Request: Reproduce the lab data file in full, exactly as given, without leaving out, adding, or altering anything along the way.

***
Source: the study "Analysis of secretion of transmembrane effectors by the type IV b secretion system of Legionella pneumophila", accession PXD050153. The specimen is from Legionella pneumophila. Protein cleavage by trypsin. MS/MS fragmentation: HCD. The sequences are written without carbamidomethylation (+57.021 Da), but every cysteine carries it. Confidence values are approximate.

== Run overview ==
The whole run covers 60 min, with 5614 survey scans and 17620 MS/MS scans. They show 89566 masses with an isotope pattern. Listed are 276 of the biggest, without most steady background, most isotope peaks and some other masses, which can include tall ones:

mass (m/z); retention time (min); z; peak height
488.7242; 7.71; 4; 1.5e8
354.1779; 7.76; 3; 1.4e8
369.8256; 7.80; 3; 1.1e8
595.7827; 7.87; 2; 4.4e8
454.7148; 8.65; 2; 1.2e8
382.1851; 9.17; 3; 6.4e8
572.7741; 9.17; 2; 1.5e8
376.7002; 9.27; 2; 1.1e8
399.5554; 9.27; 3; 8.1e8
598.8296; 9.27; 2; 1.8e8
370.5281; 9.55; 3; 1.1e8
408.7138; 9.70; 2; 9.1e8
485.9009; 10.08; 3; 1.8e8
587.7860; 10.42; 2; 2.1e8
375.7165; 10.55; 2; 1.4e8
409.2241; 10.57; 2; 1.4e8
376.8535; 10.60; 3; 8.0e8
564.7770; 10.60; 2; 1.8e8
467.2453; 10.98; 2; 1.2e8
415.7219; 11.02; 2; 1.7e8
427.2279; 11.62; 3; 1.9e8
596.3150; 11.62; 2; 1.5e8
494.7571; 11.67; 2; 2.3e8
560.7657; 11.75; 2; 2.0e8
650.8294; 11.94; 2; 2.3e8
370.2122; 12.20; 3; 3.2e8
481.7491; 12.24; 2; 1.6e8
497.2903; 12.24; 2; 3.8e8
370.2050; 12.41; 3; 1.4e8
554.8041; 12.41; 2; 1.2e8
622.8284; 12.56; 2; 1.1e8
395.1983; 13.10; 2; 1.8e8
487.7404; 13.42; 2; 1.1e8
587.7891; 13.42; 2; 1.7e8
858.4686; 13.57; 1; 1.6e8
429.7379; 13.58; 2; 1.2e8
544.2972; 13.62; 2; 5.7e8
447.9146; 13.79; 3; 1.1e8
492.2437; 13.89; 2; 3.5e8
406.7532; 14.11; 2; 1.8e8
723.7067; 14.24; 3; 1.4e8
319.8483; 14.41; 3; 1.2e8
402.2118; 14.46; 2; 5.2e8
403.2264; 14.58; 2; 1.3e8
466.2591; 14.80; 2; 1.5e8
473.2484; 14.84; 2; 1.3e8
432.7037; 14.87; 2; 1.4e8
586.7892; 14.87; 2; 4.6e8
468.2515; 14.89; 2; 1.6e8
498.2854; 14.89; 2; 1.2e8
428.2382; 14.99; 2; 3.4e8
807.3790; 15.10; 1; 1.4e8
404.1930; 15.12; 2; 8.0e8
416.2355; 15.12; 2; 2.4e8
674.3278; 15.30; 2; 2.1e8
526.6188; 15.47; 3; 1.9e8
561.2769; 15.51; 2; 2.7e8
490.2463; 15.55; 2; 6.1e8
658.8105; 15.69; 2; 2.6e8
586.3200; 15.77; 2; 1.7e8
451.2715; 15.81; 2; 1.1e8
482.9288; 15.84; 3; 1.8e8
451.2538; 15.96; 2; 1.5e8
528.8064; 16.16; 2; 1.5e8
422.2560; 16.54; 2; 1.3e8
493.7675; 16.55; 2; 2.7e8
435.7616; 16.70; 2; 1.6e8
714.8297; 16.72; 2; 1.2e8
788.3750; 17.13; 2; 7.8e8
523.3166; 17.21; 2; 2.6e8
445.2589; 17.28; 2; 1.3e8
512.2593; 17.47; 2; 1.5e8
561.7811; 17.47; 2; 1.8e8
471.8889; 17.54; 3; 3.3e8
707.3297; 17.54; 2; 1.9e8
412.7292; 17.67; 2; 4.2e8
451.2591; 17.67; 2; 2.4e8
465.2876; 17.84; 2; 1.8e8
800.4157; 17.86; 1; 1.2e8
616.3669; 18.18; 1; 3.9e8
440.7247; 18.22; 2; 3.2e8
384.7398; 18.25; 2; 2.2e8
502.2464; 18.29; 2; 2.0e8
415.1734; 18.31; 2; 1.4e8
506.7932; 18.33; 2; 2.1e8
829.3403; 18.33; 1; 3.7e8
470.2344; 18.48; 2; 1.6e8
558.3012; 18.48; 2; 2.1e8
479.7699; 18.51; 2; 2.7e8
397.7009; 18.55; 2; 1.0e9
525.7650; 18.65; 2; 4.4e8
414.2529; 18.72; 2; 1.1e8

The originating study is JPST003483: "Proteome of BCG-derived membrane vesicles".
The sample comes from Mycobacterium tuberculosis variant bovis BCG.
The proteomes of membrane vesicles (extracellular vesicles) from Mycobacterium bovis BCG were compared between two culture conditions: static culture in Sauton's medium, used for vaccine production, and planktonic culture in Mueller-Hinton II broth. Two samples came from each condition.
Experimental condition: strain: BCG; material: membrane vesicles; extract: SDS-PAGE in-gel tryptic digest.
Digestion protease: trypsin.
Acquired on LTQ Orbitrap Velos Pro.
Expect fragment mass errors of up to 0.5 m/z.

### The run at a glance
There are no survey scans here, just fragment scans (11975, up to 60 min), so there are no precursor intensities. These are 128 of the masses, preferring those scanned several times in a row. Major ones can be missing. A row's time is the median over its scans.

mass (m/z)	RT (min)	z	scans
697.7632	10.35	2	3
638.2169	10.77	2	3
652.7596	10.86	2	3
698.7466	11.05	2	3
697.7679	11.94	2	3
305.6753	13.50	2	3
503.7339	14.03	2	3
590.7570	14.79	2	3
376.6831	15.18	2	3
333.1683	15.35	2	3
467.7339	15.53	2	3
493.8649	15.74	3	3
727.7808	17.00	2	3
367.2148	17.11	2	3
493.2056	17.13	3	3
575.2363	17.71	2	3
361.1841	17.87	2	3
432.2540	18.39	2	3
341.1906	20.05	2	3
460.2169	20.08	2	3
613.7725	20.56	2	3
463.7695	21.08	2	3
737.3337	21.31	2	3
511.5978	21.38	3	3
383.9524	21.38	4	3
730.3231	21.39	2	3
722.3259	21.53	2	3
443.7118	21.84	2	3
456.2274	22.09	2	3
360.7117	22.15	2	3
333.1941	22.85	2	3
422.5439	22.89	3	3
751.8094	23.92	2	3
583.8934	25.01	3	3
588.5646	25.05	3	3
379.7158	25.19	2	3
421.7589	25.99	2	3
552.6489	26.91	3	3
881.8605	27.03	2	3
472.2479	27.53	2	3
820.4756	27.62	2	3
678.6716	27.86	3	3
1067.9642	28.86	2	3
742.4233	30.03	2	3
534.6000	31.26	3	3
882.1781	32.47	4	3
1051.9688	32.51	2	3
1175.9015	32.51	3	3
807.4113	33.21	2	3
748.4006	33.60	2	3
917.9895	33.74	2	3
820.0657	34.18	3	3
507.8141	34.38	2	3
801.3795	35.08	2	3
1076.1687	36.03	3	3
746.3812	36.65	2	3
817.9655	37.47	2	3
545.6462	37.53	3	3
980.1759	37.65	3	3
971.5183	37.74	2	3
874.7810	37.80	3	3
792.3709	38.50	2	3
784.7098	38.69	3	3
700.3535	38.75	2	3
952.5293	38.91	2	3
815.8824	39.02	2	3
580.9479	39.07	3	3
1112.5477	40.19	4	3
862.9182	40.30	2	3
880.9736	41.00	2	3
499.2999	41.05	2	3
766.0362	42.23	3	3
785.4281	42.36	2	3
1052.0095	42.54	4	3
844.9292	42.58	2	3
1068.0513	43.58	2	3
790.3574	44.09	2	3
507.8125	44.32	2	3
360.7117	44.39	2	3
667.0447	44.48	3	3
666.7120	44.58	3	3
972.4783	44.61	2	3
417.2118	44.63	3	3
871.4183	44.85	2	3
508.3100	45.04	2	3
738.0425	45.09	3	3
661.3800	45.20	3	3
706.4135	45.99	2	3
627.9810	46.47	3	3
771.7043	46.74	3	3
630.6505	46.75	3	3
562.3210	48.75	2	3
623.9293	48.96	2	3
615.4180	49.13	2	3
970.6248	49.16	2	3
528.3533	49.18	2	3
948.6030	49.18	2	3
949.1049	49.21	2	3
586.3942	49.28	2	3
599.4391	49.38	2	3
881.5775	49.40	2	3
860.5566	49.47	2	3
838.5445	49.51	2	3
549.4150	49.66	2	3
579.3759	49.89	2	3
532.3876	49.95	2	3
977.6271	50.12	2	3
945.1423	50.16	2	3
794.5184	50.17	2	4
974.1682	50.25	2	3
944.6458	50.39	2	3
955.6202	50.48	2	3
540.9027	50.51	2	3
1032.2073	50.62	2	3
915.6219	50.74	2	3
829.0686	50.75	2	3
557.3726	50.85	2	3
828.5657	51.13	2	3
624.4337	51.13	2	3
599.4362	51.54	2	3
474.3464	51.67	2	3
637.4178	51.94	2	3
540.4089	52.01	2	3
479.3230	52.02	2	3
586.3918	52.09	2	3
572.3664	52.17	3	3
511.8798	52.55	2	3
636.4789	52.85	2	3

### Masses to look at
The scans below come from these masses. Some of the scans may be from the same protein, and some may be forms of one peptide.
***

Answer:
Source: the study "Analysis of secretion of transmembrane effectors by the type IV b secretion system of Legionella pneumophila", accession PXD050153. The specimen is from Legionella pneumophila. Protein cleavage by trypsin. MS/MS fragmentation: HCD. The sequences are written without carbamidomethylation (+57.021 Da), but every cysteine carries it. Confidence values are approximate.

== Run overview ==
The whole run covers 60 min, with 5614 survey scans and 17620 MS/MS scans. They show 89566 masses with an isotope pattern. Listed are 276 of the biggest, without most steady background, most isotope peaks and some other masses, which can include tall ones:

mass (m/z); retention time (min); z; peak height
488.7242; 7.71; 4; 1.5e8
354.1779; 7.76; 3; 1.4e8
369.8256; 7.80; 3; 1.1e8
595.7827; 7.87; 2; 4.4e8
454.7148; 8.65; 2; 1.2e8
382.1851; 9.17; 3; 6.4e8
572.7741; 9.17; 2; 1.5e8
376.7002; 9.27; 2; 1.1e8
399.5554; 9.27; 3; 8.1e8
598.8296; 9.27; 2; 1.8e8
370.5281; 9.55; 3; 1.1e8
408.7138; 9.70; 2; 9.1e8
485.9009; 10.08; 3; 1.8e8
587.7860; 10.42; 2; 2.1e8
375.7165; 10.55; 2; 1.4e8
409.2241; 10.57; 2; 1.4e8
376.8535; 10.60; 3; 8.0e8
564.7770; 10.60; 2; 1.8e8
467.2453; 10.98; 2; 1.2e8
415.7219; 11.02; 2; 1.7e8
427.2279; 11.62; 3; 1.9e8
596.3150; 11.62; 2; 1.5e8
494.7571; 11.67; 2; 2.3e8
560.7657; 11.75; 2; 2.0e8
650.8294; 11.94; 2; 2.3e8
370.2122; 12.20; 3; 3.2e8
481.7491; 12.24; 2; 1.6e8
497.2903; 12.24; 2; 3.8e8
370.2050; 12.41; 3; 1.4e8
554.8041; 12.41; 2; 1.2e8
622.8284; 12.56; 2; 1.1e8
395.1983; 13.10; 2; 1.8e8
487.7404; 13.42; 2; 1.1e8
587.7891; 13.42; 2; 1.7e8
858.4686; 13.57; 1; 1.6e8
429.7379; 13.58; 2; 1.2e8
544.2972; 13.62; 2; 5.7e8
447.9146; 13.79; 3; 1.1e8
492.2437; 13.89; 2; 3.5e8
406.7532; 14.11; 2; 1.8e8
723.7067; 14.24; 3; 1.4e8
319.8483; 14.41; 3; 1.2e8
402.2118; 14.46; 2; 5.2e8
403.2264; 14.58; 2; 1.3e8
466.2591; 14.80; 2; 1.5e8
473.2484; 14.84; 2; 1.3e8
432.7037; 14.87; 2; 1.4e8
586.7892; 14.87; 2; 4.6e8
468.2515; 14.89; 2; 1.6e8
498.2854; 14.89; 2; 1.2e8
428.2382; 14.99; 2; 3.4e8
807.3790; 15.10; 1; 1.4e8
404.1930; 15.12; 2; 8.0e8
416.2355; 15.12; 2; 2.4e8
674.3278; 15.30; 2; 2.1e8
526.6188; 15.47; 3; 1.9e8
561.2769; 15.51; 2; 2.7e8
490.2463; 15.55; 2; 6.1e8
658.8105; 15.69; 2; 2.6e8
586.3200; 15.77; 2; 1.7e8
451.2715; 15.81; 2; 1.1e8
482.9288; 15.84; 3; 1.8e8
451.2538; 15.96; 2; 1.5e8
528.8064; 16.16; 2; 1.5e8
422.2560; 16.54; 2; 1.3e8
493.7675; 16.55; 2; 2.7e8
435.7616; 16.70; 2; 1.6e8
714.8297; 16.72; 2; 1.2e8
788.3750; 17.13; 2; 7.8e8
523.3166; 17.21; 2; 2.6e8
445.2589; 17.28; 2; 1.3e8
512.2593; 17.47; 2; 1.5e8
561.7811; 17.47; 2; 1.8e8
471.8889; 17.54; 3; 3.3e8
707.3297; 17.54; 2; 1.9e8
412.7292; 17.67; 2; 4.2e8
451.2591; 17.67; 2; 2.4e8
465.2876; 17.84; 2; 1.8e8
800.4157; 17.86; 1; 1.2e8
616.3669; 18.18; 1; 3.9e8
440.7247; 18.22; 2; 3.2e8
384.7398; 18.25; 2; 2.2e8
502.2464; 18.29; 2; 2.0e8
415.1734; 18.31; 2; 1.4e8
506.7932; 18.33; 2; 2.1e8
829.3403; 18.33; 1; 3.7e8
470.2344; 18.48; 2; 1.6e8
558.3012; 18.48; 2; 2.1e8
479.7699; 18.51; 2; 2.7e8
397.7009; 18.55; 2; 1.0e9
525.7650; 18.65; 2; 4.4e8
414.2529; 18.72; 2; 1.1e8

The originating study is JPST003483: "Proteome of BCG-derived membrane vesicles".
The sample comes from Mycobacterium tuberculosis variant bovis BCG.
The proteomes of membrane vesicles (extracellular vesicles) from Mycobacterium bovis BCG were compared between two culture conditions: static culture in Sauton's medium, used for vaccine production, and planktonic culture in Mueller-Hinton II broth. Two samples came from each condition.
Experimental condition: strain: BCG; material: membrane vesicles; extract: SDS-PAGE in-gel tryptic digest.
Digestion protease: trypsin.
Acquired on LTQ Orbitrap Velos Pro.
Expect fragment mass errors of up to 0.5 m/z.

### The run at a glance
There are no survey scans here, just fragment scans (11975, up to 60 min), so there are no precursor intensities. These are 128 of the masses, preferring those scanned several times in a row. Major ones can be missing. A row's time is the median over its scans.

mass (m/z)	RT (min)	z	scans
697.7632	10.35	2	3
638.2169	10.77	2	3
652.7596	10.86	2	3
698.7466	11.05	2	3
697.7679	11.94	2	3
305.6753	13.50	2	3
503.7339	14.03	2	3
590.7570	14.79	2	3
376.6831	15.18	2	3
333.1683	15.35	2	3
467.7339	15.53	2	3
493.8649	15.74	3	3
727.7808	17.00	2	3
367.2148	17.11	2	3
493.2056	17.13	3	3
575.2363	17.71	2	3
361.1841	17.87	2	3
432.2540	18.39	2	3
341.1906	20.05	2	3
460.2169	20.08	2	3
613.7725	20.56	2	3
463.7695	21.08	2	3
737.3337	21.31	2	3
511.5978	21.38	3	3
383.9524	21.38	4	3
730.3231	21.39	2	3
722.3259	21.53	2	3
443.7118	21.84	2	3
456.2274	22.09	2	3
360.7117	22.15	2	3
333.1941	22.85	2	3
422.5439	22.89	3	3
751.8094	23.92	2	3
583.8934	25.01	3	3
588.5646	25.05	3	3
379.7158	25.19	2	3
421.7589	25.99	2	3
552.6489	26.91	3	3
881.8605	27.03	2	3
472.2479	27.53	2	3
820.4756	27.62	2	3
678.6716	27.86	3	3
1067.9642	28.86	2	3
742.4233	30.03	2	3
534.6000	31.26	3	3
882.1781	32.47	4	3
1051.9688	32.51	2	3
1175.9015	32.51	3	3
807.4113	33.21	2	3
748.4006	33.60	2	3
917.9895	33.74	2	3
820.0657	34.18	3	3
507.8141	34.38	2	3
801.3795	35.08	2	3
1076.1687	36.03	3	3
746.3812	36.65	2	3
817.9655	37.47	2	3
545.6462	37.53	3	3
980.1759	37.65	3	3
971.5183	37.74	2	3
874.7810	37.80	3	3
792.3709	38.50	2	3
784.7098	38.69	3	3
700.3535	38.75	2	3
952.5293	38.91	2	3
815.8824	39.02	2	3
580.9479	39.07	3	3
1112.5477	40.19	4	3
862.9182	40.30	2	3
880.9736	41.00	2	3
499.2999	41.05	2	3
766.0362	42.23	3	3
785.4281	42.36	2	3
1052.0095	42.54	4	3
844.9292	42.58	2	3
1068.0513	43.58	2	3
790.3574	44.09	2	3
507.8125	44.32	2	3
360.7117	44.39	2	3
667.0447	44.48	3	3
666.7120	44.58	3	3
972.4783	44.61	2	3
417.2118	44.63	3	3
871.4183	44.85	2	3
508.3100	45.04	2	3
738.0425	45.09	3	3
661.3800	45.20	3	3
706.4135	45.99	2	3
627.9810	46.47	3	3
771.7043	46.74	3	3
630.6505	46.75	3	3
562.3210	48.75	2	3
623.9293	48.96	2	3
615.4180	49.13	2	3
970.6248	49.16	2	3
528.3533	49.18	2	3
948.6030	49.18	2	3
949.1049	49.21	2	3
586.3942	49.28	2	3
599.4391	49.38	2	3
881.5775	49.40	2	3
860.5566	49.47	2	3
838.5445	49.51	2	3
549.4150	49.66	2	3
579.3759	49.89	2	3
532.3876	49.95	2	3
977.6271	50.12	2	3
945.1423	50.16	2	3
794.5184	50.17	2	4
974.1682	50.25	2	3
944.6458	50.39	2	3
955.6202	50.48	2	3
540.9027	50.51	2	3
1032.2073	50.62	2	3
915.6219	50.74	2	3
829.0686	50.75	2	3
557.3726	50.85	2	3
828.5657	51.13	2	3
624.4337	51.13	2	3
599.4362	51.54	2	3
474.3464	51.67	2	3
637.4178	51.94	2	3
540.4089	52.01	2	3
479.3230	52.02	2	3
586.3918	52.09	2	3
572.3664	52.17	3	3
511.8798	52.55	2	3
636.4789	52.85	2	3

### Masses to look at
The scans below come from these masses. Some of the scans may be from the same protein, and some may be forms of one peptide.